When Weber State’s Damian Lillard was taken sixth overall by the Portland Trail Blazers Thursday night in the 2012 NBA Draft, it was the second time in a week that a point guard from the Big Sky Conference made a national splash.

Last weekend Montana’s Will Cherry participated at the by-invitation-only Deron Williams Nike Skills Academy in Chicago and had an impressive enough showing that Jeff Eisenberg, who writes The Dagger college basketball blog for Yahoo! Sports, spent Monday morning arranging phone interviews with Cherry and Griz coach Wayne Tinkle.

Cherry was one of just 16 college guards selected for the academy, a camp that turned out to be a who’s who of Division I point guards. Among others running through drills and doing 5-on-5, 4-on-4 and 3-on-3 work with Cherry were Murray State’s Isaiah Canaan, Michigan’s Trey Burke, Detroit’s Ray McCallum and Missouri’s dynamic backcourt duo of Michael Dixon and Phil Pressey.

“I think I matched up pretty well,” Cherry said this week when he was back on campus to work Montana’s overnight camp. “It was definitely a lot of competition, but I feel like I can play with anybody in the country.

“I proved it one way or the other (at the camp), whether it was on the defensive end or making my teammates better off the pick and roll or making hustle plays or knocking down open shots.”

The academy, which ran Thursday afternoon through Saturday night in conjunction with the Amare Stoudemire Nike Skills Academy for post players, had two purposes: Expose the guards to the nuances of the NBA game while at the same time exposing them to the NBA scouts on hand.

The players had two workouts per day, one in the morning and another in the late afternoon.

“I was prepared going in, because it was stuff I’d been working on for two or three months with (Griz assistant coach Jonathan Metzger-Jones),” Cherry said.

“The emphasis was all about changing speed, because in the NBA that’s what the game is about. Start slow, go fast. Start fast, go slow. You’ve got to change your speeds to mess with your defender, no matter if you’re on a pick and roll or a fast break.”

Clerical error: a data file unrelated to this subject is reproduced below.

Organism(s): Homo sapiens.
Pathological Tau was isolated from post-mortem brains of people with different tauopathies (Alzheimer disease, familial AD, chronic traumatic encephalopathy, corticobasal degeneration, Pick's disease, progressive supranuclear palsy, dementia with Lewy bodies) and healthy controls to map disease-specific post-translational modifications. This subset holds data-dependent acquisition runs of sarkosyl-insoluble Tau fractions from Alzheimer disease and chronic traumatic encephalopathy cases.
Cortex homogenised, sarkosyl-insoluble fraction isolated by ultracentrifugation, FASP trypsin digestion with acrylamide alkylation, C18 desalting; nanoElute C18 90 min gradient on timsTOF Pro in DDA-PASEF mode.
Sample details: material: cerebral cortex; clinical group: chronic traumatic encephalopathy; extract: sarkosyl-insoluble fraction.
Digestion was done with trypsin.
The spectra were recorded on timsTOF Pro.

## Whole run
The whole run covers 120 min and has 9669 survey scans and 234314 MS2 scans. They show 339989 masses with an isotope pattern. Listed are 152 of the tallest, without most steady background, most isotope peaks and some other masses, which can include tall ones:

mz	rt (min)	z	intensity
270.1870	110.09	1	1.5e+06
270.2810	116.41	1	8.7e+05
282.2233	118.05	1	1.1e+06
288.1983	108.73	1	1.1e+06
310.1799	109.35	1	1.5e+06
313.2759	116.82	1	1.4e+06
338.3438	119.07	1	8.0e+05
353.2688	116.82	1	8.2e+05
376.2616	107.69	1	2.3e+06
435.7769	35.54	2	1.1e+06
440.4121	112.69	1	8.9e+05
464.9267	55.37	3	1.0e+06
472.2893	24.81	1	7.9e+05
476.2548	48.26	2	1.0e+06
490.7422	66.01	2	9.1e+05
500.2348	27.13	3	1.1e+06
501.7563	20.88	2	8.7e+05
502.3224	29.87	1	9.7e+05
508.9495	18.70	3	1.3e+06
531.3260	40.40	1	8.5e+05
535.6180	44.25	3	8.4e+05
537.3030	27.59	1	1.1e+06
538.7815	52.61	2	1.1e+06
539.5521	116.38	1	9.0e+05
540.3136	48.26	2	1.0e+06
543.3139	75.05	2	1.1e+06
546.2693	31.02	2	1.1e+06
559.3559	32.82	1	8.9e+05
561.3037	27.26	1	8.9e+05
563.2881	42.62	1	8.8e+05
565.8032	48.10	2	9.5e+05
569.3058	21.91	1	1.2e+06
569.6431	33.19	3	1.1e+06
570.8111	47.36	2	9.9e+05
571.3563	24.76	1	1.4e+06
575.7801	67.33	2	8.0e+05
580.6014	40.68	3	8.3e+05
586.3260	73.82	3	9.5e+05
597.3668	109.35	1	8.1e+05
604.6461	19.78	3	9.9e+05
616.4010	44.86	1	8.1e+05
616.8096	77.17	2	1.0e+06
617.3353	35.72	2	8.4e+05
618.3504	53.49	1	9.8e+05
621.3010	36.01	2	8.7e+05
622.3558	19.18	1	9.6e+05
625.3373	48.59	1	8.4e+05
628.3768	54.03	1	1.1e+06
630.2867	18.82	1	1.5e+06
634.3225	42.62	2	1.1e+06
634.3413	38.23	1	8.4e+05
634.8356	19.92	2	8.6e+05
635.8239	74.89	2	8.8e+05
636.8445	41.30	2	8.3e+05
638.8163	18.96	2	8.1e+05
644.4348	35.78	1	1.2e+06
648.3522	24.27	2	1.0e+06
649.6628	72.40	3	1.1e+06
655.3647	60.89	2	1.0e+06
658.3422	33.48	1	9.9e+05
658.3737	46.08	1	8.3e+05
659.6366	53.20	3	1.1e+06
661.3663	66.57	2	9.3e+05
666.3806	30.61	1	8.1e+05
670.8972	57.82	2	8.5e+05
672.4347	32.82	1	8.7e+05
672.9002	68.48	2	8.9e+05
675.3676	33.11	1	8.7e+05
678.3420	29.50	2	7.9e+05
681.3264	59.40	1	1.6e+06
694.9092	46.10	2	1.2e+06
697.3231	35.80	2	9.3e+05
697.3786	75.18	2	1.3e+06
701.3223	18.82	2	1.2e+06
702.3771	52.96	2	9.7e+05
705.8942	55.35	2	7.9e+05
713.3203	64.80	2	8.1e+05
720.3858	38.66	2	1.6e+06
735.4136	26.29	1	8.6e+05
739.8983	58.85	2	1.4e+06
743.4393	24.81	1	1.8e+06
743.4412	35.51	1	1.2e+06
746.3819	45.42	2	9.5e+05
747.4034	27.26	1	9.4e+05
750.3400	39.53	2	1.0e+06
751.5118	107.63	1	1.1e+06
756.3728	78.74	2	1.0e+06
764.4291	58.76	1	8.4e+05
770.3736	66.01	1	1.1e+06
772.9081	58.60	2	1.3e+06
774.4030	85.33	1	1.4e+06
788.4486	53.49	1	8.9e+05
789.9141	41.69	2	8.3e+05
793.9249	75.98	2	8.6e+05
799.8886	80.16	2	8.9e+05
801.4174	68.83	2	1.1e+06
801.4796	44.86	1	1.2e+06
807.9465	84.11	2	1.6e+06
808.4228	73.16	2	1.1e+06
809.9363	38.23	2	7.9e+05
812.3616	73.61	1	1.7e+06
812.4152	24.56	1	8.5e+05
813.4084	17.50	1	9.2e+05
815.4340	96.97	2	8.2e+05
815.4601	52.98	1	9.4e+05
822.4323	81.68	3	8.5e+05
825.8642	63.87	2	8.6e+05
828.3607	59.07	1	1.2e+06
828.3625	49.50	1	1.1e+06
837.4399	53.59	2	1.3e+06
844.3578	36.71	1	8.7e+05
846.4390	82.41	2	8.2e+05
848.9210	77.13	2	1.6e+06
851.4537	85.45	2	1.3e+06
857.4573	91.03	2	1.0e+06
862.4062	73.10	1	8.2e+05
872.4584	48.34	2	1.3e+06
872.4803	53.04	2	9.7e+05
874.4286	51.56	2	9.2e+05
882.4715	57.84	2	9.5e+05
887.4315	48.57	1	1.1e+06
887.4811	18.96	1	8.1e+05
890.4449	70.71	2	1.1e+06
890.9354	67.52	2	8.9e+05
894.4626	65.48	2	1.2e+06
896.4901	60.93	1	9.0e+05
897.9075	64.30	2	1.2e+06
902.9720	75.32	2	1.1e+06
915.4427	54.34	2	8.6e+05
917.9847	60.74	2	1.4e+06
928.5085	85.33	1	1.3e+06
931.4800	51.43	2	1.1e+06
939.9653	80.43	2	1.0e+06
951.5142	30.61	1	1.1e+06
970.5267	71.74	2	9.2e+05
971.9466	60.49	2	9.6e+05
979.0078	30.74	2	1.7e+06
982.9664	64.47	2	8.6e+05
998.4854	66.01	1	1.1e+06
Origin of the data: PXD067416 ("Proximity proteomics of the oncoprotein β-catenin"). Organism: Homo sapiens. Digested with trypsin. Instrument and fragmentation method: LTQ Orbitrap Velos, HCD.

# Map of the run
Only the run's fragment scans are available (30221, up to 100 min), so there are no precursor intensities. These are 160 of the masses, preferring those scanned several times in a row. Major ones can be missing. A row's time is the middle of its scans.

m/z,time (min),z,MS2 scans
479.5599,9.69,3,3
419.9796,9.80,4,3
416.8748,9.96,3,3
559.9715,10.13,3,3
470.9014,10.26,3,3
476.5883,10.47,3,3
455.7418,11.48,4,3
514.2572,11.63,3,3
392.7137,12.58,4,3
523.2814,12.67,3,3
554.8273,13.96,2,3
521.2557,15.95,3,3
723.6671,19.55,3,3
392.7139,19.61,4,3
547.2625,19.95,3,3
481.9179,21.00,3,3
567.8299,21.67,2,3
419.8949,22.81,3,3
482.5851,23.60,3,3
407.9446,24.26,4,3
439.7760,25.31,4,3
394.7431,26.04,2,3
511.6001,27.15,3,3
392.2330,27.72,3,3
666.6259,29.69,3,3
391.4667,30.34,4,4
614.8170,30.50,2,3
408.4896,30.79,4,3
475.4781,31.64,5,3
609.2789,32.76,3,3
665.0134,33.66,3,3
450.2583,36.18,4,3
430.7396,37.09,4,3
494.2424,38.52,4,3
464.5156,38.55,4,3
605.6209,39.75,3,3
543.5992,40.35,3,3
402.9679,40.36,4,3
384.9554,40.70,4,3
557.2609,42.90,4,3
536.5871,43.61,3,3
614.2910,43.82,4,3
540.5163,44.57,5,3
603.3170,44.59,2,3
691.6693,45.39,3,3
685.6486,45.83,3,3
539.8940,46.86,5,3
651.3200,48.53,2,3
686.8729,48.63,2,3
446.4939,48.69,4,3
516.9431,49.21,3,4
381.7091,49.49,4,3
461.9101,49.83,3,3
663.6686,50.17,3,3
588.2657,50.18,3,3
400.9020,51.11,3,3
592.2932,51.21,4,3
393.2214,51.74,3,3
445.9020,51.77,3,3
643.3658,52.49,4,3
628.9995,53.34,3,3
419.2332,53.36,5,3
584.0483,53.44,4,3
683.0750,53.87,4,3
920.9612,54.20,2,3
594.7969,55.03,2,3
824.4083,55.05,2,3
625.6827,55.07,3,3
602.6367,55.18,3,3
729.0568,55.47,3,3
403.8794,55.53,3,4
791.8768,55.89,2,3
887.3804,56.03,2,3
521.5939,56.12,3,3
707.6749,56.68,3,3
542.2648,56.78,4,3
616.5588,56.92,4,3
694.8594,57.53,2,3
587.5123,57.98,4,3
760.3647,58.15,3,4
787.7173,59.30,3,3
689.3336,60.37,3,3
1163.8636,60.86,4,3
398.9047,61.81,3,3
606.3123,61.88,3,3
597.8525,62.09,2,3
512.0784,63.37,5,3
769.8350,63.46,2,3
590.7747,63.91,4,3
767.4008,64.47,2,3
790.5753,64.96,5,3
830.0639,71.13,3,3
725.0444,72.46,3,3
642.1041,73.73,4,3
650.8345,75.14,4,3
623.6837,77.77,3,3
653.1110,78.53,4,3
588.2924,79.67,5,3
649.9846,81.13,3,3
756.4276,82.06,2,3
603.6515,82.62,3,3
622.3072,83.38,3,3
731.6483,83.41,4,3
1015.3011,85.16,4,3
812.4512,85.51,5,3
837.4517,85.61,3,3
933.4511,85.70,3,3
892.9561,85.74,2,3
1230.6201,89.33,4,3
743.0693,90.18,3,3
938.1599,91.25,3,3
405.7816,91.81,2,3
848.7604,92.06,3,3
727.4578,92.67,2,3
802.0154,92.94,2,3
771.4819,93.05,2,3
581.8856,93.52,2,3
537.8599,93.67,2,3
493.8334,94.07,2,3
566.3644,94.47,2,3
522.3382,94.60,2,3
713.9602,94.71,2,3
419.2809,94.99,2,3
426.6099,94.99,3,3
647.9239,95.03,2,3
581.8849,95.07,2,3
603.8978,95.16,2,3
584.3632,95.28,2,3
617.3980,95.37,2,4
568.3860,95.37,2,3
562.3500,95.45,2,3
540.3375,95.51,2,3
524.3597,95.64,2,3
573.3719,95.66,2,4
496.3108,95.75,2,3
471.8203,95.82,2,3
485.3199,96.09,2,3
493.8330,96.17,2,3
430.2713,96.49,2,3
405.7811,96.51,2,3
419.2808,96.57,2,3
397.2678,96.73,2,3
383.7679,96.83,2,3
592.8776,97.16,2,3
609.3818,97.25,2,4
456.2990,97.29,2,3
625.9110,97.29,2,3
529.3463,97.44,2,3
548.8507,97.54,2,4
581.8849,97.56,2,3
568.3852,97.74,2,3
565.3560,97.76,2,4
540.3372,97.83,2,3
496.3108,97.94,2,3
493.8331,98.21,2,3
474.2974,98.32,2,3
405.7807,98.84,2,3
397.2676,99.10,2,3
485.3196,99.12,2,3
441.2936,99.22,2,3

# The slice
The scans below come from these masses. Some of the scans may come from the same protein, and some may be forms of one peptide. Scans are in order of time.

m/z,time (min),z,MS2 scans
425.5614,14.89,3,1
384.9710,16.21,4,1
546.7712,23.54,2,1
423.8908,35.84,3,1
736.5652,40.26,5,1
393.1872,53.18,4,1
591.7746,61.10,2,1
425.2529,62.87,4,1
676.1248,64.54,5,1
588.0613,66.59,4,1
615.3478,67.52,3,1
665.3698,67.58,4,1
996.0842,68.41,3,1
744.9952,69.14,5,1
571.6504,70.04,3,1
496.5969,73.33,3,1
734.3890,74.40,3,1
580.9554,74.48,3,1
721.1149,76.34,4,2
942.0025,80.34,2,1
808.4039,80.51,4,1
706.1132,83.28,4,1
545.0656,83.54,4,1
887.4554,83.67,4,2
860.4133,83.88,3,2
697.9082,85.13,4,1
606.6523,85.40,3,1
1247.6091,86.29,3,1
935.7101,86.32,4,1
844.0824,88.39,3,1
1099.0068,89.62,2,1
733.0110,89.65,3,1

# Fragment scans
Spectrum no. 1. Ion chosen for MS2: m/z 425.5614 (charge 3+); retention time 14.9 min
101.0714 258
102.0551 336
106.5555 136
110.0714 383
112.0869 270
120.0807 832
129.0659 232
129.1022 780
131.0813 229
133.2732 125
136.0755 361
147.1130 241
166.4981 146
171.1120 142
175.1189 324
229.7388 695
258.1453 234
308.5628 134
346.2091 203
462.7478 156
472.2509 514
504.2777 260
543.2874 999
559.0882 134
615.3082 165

In between their own sessions, the collegiate guards had an opportunity to work with some of the top prep guards in the country who were taking part in Williams’ high school academy. Among the players Cherry worked with were Andrew Harrison of Fort Bend, Texas, ranked No. 2 among all 2013 recruits by Rivals.com, and Kasey Hill of Montverde, Fla., ranked No. 8.

“The nice thing is that some of the things Will heard at the camp were things we’ve been telling him,” Tinkle said. “It’s good to hear it from a different voice every once in a while. Coming back it really solidifies that we’re all on the same page with what he needs to do.”

The question then becomes: With Lillard getting drafted high in the first round Thursday and Cherry harboring his own NBA dreams, will the Big Sky Conference Defensive Player of the Year’s post-Montana goals be simpatico with his senior-year goals?

Tinkle scoffs at the suggestion that his point guard might put showcasing his own game above the name on the front of Cherry’s No. 5 jersey.

“Will is focused on the team first,” Tinkle said. “There are agents wanting to get involved, but he’s been very forthright with them. He tells them he focused on Montana basketball first and being the best he can be for the program

“Will has done a nice job within the framework of our system of getting some national attention. He knows if we keep doing things the way we have been, he’ll have ample opportunities afterward.”

Montana Sports Information — GoGriz.com